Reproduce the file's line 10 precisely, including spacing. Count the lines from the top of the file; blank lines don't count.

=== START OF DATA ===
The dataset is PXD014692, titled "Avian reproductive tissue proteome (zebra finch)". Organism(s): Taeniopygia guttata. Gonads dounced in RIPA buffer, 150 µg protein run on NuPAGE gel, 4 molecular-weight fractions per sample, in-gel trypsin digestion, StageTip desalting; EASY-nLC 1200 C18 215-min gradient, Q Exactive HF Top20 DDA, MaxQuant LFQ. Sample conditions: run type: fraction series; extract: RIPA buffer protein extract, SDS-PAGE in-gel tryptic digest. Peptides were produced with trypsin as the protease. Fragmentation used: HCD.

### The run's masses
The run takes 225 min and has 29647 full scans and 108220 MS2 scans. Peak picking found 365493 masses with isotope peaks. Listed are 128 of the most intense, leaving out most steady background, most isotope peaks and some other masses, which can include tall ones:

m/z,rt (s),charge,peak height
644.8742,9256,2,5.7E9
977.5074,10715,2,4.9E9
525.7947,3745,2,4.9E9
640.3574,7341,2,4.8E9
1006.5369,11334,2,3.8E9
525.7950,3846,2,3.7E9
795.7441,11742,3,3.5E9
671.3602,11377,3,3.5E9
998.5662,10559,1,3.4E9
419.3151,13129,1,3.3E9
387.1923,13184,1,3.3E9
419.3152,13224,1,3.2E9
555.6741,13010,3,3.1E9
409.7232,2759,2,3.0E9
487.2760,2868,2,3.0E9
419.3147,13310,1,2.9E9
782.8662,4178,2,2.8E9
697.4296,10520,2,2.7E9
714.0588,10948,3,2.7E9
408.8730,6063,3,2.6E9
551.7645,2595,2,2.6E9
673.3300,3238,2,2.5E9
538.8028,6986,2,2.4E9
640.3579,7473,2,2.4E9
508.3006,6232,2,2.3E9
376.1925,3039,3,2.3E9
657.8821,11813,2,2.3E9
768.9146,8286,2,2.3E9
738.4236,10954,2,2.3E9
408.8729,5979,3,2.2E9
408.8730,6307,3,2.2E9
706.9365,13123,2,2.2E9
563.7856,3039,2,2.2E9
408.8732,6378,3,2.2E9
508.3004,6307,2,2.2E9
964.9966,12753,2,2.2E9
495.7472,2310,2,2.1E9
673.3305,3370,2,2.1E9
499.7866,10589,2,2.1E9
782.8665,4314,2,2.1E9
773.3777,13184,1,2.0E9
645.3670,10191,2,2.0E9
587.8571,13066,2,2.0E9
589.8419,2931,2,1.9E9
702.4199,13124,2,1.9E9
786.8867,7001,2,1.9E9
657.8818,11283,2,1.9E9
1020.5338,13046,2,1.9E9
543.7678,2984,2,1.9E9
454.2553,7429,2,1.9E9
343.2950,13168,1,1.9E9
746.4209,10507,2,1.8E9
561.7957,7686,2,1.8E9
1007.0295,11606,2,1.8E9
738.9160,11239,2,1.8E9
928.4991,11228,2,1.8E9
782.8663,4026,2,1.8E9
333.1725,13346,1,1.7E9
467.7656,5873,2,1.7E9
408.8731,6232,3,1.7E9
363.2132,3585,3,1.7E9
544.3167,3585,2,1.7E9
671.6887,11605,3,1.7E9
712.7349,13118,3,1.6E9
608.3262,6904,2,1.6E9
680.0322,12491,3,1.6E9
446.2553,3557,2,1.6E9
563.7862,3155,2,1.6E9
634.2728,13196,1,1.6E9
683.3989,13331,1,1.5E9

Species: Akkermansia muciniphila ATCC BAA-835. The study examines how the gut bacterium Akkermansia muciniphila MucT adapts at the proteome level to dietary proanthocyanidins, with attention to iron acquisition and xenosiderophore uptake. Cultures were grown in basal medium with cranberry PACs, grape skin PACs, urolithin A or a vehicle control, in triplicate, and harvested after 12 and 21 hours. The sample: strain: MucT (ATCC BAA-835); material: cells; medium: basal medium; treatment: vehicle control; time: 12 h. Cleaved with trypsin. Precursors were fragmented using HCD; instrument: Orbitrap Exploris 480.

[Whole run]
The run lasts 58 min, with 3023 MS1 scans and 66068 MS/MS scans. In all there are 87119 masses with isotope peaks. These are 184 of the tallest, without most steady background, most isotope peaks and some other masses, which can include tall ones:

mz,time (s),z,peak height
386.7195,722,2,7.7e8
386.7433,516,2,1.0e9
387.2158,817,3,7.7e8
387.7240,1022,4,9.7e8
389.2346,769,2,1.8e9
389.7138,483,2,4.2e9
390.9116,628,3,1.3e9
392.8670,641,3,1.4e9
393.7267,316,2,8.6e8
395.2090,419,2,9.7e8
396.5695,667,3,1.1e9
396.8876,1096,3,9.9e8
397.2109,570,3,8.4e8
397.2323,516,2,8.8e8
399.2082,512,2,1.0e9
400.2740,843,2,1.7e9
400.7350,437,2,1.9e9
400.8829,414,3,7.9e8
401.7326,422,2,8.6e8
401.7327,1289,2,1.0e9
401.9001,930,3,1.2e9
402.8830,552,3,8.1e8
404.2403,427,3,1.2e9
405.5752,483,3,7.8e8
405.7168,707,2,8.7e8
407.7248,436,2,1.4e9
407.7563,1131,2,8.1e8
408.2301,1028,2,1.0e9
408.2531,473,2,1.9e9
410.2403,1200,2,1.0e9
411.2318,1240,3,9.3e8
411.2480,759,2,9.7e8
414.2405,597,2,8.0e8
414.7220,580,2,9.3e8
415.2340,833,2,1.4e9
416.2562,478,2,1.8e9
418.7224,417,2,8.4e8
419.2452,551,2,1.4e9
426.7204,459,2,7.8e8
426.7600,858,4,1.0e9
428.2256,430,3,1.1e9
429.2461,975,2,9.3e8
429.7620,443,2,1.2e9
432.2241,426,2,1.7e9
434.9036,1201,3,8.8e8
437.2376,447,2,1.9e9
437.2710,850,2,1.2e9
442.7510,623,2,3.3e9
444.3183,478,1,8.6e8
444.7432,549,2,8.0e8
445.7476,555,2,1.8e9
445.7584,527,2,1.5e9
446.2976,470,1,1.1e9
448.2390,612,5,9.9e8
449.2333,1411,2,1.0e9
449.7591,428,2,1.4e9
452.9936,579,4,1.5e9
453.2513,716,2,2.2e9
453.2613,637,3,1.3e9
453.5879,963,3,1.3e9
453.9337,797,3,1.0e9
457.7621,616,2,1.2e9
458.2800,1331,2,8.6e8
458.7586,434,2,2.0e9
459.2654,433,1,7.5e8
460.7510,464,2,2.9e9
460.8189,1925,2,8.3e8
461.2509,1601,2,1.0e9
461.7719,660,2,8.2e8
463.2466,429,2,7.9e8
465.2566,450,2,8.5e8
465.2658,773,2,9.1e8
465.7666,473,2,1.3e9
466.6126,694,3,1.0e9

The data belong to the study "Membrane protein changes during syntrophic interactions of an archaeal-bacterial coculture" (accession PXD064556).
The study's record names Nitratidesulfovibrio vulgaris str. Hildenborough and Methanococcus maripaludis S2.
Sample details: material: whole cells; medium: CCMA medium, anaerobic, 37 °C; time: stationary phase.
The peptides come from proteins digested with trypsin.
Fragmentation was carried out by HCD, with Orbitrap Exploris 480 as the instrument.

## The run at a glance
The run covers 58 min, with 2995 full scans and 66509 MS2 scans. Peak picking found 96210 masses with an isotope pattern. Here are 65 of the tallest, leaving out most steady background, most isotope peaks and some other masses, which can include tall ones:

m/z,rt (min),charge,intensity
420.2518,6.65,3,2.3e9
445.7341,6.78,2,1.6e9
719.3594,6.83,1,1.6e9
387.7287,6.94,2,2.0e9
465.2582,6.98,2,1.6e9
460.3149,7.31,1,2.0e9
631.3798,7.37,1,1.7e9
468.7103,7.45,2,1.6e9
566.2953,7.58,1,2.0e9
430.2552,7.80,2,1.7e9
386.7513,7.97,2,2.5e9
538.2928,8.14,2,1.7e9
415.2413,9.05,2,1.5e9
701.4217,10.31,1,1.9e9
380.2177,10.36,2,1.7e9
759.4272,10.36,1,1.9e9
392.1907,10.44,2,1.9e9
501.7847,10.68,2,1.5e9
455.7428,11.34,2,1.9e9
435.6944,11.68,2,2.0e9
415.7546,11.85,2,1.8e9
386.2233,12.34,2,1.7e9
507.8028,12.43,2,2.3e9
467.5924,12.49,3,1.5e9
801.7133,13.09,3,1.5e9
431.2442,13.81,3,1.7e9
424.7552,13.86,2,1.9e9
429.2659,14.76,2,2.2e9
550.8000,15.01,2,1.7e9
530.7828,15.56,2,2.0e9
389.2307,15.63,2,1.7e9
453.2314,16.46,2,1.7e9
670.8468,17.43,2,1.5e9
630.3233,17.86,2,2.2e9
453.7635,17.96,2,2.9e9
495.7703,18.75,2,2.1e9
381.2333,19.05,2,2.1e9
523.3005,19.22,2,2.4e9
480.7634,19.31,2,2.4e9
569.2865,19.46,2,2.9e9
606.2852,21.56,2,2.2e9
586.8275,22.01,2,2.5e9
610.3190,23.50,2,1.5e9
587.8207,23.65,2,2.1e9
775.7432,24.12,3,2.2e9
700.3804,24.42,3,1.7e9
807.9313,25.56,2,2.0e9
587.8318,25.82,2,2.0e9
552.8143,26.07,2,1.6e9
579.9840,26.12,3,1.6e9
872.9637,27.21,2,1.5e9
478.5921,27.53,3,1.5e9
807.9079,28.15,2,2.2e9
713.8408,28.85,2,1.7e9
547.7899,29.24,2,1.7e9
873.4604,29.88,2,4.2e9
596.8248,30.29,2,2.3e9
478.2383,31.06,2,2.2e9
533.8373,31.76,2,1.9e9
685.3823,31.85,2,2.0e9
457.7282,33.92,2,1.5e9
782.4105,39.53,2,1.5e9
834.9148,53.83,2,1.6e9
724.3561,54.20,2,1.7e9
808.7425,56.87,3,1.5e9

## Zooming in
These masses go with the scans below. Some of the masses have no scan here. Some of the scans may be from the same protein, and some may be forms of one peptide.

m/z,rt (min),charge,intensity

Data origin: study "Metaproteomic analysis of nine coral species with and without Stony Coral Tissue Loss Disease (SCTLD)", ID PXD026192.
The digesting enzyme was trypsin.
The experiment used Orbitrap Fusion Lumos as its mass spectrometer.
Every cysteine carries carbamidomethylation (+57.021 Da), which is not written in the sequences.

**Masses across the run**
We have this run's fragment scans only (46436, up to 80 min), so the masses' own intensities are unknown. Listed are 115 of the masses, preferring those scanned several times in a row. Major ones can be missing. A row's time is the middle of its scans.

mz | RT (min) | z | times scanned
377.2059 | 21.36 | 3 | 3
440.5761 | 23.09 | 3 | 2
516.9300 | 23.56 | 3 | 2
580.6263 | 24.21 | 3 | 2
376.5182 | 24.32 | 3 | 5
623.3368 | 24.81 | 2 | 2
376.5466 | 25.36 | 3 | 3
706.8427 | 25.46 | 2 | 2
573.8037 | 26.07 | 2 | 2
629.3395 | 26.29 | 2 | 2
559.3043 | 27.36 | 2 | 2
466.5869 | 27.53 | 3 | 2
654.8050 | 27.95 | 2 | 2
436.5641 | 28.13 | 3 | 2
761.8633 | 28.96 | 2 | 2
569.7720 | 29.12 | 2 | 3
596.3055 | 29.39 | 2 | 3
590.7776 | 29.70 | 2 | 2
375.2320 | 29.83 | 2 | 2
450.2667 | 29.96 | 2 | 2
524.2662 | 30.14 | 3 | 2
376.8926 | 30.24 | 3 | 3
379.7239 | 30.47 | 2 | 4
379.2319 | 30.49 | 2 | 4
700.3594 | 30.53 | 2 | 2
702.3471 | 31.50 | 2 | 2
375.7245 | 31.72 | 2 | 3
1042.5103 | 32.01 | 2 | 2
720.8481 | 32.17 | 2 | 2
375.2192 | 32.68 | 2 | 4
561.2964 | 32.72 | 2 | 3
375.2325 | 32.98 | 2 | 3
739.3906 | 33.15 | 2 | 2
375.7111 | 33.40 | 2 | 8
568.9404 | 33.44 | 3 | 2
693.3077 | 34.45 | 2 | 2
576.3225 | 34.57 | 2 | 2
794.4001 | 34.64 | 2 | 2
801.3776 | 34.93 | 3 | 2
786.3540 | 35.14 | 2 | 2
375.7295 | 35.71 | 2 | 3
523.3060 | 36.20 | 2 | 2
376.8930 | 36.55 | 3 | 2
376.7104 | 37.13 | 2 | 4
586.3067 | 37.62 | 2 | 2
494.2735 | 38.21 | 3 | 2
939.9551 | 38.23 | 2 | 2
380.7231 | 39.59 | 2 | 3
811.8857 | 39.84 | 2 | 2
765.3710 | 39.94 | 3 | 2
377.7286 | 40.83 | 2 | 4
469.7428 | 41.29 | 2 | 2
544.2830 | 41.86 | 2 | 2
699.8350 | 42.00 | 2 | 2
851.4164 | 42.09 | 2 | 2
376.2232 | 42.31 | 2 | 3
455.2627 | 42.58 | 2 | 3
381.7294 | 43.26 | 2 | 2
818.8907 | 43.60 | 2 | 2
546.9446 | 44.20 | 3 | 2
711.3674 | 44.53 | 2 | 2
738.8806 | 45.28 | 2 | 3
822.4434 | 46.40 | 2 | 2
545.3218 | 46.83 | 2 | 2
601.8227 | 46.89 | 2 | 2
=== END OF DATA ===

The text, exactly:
525.7950,3846,2,3.7E9